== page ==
A Tribute To Rita Palmer

Rita G. Palmer Table of Contents

WWII Prisoner of War For 3 Years

February 23, 1918 - February 14, 2002


By Peter E. Randall
Chapter 17 -- Part 2 -- Page 673

World War II

Rita G. Palmer
1918 - 2002

A number of Hampton's military personnel survived battle injuries and imprisonment by the Germans and Japanese. In late May 1944, Union readers learned of Lieutenant Neil J. Coady's first bombing run over the Ploesti oilfields in Romania; three weeks later, he was reported missing in action and became a prisoner of war, a two-year ordeal that he survived. It was the story of army nurse Rita G. Palmer, however, that captured local attention throughout the conflict. The daughter of Mr. and Mrs. Charles D. Palmer, Rita Palmer completed her nurse's training in 1939 and joined the Army Nurse Corps in June 1941.

[Photo left: Rita Palmer, army nurse and prisoner of war, March 1945. Left shoulder medals are Bronze Star, Purple Heart, Philippines decoration, Philippines Defense, Asiatic with two stars, Pre-Pearl Harbor. Right shoulder medals are Presidential Citation with two oak leaf clusters, left sleeve with six stripes, each stripe representing six months overseas. Photo courtesy Ansell W. Palmer.]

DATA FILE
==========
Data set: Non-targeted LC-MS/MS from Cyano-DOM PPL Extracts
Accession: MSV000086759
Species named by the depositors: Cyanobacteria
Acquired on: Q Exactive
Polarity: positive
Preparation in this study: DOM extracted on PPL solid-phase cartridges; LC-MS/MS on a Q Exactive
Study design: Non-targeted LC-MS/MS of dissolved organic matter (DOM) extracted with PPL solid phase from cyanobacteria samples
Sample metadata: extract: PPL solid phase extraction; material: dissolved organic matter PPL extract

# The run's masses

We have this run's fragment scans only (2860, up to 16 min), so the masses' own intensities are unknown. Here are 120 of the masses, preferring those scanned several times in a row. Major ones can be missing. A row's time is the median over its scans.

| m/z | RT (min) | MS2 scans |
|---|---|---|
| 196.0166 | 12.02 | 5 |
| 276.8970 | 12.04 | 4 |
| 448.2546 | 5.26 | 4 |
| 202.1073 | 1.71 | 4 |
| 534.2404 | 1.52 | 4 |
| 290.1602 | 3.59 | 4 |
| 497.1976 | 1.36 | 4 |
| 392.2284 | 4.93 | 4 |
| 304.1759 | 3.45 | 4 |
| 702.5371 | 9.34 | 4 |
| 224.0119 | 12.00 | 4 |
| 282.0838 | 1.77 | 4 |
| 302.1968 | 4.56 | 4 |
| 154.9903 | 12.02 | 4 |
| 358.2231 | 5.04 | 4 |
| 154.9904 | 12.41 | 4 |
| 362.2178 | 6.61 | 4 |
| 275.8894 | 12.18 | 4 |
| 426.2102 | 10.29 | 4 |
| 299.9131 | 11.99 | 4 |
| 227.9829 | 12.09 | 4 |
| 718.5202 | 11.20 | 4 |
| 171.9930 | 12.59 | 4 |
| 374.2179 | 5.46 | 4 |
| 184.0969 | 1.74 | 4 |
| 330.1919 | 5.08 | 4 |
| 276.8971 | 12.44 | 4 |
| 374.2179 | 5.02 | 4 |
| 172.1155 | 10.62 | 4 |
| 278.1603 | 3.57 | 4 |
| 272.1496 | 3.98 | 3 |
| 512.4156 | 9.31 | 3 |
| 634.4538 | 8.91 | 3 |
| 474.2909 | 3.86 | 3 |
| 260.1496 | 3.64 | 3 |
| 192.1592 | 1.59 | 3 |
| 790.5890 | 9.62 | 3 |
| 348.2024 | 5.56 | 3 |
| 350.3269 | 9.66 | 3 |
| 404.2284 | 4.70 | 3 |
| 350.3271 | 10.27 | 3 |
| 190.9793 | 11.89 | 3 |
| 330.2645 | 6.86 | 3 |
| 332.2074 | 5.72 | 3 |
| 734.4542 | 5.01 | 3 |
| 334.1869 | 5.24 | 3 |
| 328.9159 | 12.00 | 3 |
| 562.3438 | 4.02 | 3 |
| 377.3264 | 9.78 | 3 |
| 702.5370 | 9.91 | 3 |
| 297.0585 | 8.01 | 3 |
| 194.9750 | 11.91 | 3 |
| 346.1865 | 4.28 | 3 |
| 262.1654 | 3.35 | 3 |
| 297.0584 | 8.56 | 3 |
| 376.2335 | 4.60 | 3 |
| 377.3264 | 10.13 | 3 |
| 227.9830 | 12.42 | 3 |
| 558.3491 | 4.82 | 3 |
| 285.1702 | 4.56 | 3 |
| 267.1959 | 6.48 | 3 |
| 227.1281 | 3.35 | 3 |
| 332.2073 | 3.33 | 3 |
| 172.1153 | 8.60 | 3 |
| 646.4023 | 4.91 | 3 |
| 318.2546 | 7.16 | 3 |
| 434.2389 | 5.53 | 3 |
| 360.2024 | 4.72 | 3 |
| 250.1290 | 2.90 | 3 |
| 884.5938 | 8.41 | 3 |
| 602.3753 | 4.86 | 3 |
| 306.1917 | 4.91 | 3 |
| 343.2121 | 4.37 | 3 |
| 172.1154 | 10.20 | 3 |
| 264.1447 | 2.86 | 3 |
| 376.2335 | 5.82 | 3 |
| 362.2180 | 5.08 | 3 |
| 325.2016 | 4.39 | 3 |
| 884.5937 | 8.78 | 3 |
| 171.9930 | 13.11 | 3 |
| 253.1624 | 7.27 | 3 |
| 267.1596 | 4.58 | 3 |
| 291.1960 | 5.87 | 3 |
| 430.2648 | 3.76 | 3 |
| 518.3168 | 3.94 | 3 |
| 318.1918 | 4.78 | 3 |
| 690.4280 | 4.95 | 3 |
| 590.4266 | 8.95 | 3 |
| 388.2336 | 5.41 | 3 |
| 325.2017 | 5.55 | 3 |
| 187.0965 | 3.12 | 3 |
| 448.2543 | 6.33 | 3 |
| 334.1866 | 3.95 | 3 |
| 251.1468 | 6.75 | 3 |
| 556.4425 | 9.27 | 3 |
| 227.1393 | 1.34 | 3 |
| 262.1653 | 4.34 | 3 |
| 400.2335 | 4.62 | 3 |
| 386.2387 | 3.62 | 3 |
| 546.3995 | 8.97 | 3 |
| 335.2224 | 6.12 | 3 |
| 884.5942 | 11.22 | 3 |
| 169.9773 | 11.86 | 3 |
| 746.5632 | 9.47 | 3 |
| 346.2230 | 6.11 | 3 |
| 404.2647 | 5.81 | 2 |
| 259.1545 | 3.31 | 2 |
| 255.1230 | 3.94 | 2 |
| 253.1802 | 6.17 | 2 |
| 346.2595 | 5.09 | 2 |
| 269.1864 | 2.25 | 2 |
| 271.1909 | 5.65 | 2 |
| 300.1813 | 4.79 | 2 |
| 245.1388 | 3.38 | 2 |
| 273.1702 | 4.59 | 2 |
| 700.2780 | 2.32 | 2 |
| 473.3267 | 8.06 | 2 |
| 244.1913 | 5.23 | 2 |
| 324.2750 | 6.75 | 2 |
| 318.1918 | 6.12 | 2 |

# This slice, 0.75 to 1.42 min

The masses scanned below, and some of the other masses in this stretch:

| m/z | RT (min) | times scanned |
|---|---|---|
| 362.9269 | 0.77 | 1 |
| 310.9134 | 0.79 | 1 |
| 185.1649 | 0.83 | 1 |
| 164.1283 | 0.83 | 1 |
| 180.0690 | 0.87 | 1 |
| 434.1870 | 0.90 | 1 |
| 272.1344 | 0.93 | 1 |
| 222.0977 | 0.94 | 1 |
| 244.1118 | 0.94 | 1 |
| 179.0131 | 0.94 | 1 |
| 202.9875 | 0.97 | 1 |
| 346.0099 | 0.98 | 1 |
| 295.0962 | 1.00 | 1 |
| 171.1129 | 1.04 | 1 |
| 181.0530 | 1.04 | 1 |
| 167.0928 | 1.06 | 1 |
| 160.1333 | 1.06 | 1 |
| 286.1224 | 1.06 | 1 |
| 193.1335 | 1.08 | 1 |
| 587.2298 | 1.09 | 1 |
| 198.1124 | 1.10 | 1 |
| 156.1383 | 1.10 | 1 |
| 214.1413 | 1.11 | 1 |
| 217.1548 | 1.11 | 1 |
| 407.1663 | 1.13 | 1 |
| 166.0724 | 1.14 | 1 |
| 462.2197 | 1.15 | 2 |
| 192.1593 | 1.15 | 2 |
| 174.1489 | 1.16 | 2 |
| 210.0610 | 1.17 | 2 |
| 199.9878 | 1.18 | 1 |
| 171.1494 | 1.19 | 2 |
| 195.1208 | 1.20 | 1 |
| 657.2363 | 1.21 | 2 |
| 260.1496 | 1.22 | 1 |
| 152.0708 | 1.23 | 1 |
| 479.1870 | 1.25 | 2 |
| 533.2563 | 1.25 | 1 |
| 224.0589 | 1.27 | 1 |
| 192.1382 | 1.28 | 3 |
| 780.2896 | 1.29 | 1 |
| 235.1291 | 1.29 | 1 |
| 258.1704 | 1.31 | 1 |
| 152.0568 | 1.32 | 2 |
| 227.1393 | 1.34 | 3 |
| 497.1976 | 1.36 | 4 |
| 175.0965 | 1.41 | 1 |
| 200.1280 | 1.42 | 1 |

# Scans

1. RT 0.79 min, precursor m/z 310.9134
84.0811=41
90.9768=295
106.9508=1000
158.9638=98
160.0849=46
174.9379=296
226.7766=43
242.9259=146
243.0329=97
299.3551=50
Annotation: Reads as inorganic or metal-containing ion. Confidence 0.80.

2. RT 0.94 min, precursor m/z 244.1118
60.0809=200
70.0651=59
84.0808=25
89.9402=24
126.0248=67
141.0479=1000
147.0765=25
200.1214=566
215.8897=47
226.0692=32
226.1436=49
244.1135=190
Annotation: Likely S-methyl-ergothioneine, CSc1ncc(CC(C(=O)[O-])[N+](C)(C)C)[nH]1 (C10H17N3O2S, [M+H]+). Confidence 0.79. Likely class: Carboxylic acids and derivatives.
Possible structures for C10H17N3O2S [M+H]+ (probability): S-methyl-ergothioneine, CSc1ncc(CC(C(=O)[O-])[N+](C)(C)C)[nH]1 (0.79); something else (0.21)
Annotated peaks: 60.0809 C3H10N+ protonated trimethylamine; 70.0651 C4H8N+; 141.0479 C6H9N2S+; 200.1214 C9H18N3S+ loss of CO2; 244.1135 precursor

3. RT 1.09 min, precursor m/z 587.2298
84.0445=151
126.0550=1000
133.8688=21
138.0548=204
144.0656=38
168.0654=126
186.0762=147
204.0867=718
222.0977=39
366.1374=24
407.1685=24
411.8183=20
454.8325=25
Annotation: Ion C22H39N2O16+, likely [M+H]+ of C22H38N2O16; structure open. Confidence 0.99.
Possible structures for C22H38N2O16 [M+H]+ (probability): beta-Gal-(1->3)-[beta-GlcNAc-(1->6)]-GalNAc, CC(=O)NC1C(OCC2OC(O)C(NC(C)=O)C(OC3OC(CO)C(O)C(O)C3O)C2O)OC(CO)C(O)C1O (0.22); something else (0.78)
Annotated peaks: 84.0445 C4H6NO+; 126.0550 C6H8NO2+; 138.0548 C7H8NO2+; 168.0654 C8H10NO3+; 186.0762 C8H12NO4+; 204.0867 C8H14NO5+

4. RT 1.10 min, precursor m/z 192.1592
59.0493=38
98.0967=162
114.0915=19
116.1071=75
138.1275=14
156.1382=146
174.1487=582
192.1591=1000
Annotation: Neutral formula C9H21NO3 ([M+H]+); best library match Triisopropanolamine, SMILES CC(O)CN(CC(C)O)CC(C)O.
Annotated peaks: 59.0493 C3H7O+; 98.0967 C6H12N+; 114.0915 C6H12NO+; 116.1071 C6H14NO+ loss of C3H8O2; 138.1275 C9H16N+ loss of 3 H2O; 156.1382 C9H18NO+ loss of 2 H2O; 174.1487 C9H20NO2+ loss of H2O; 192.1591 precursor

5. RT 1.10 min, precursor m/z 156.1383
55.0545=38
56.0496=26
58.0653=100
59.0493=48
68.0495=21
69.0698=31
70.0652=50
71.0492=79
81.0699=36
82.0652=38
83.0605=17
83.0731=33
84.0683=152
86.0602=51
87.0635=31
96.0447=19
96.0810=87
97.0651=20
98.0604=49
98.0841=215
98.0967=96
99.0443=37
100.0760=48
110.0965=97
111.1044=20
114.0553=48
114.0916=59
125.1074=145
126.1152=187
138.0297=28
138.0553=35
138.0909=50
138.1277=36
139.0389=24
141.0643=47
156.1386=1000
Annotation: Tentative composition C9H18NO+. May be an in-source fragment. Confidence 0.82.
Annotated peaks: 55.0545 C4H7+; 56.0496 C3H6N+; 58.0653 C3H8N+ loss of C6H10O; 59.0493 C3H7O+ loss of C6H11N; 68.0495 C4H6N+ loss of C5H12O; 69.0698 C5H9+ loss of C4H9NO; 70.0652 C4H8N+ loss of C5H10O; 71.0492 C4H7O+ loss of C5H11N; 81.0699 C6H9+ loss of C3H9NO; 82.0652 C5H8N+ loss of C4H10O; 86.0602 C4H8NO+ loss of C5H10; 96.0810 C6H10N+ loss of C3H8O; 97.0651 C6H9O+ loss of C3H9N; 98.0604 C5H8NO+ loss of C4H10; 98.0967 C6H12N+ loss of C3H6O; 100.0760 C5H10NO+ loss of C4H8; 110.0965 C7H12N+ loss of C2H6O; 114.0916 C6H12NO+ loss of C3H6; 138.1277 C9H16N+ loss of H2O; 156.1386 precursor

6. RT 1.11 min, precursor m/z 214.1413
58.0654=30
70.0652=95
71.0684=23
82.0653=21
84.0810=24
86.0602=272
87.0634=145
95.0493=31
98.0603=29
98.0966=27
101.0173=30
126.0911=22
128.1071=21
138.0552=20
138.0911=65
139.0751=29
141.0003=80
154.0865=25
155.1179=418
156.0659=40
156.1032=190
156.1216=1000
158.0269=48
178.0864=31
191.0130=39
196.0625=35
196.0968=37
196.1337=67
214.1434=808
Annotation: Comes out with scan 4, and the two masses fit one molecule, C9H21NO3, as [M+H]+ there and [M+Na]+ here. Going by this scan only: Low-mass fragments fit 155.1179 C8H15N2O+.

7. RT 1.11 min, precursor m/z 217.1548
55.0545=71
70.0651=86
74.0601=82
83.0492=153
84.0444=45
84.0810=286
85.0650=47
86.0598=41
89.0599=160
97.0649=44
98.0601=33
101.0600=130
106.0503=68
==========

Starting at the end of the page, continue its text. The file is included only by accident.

Sent to the Philippines as a volunteer, she fled Bataan when the Japanese attacked, then was incorrectly reported to be safe in Australia. She was listed as missing in May 1942 after the fall of Corregidor. It was not until November 1943 that her parents and Union readers learned that nurse Palmer had been seen caring for other American prisoners in a Philippines internment camp.

Although she had been slightly injured in the attack on Bataan, she was relatively well treated by her captors at first. The Santo Tomas prison camp was on the grounds of a university, and nearby were stores where the nurses and other prisoners could buy needed items.

Early in 1944, however, the gates were closed and prisoners were denied contact with the outside world. Palmer and the other nurse prisoners continued to care for injured and sick Americans in the camp throughout the war, despite shortages of clothing and ever-diminishing amounts of food.

When she was liberated by the American forces in January 1945, Palmer was weak from hunger and dressed only in shorts and pajama tops.

She returned to Hampton in March and was greeted by 1,000 well-wishers. Lieutenant Palmer, who remained in the army for a while after the war, was one of the most decorated women to serve in the war. The courageous story of the nurses in the prison camp was made into a 1988 television movie.


By Peter E. Randall

Chapter 20 -- Sports -- Page 732

Ansell and Rita Palmer in The Comet

Ansell Palmer and sister, Rita, in "The Comet,"
a Model T-Ford racer built by Palmer, ca. 1935.
[Photo courtesy Ansell Palmer]

Plaque at the Arlington National Cemetery
{Courtesy of Ansell W. Palmer}

Arlington National Cemetery
{Courtesy of Ansell W. Palmer}

Rita G. Palmer Table of Contents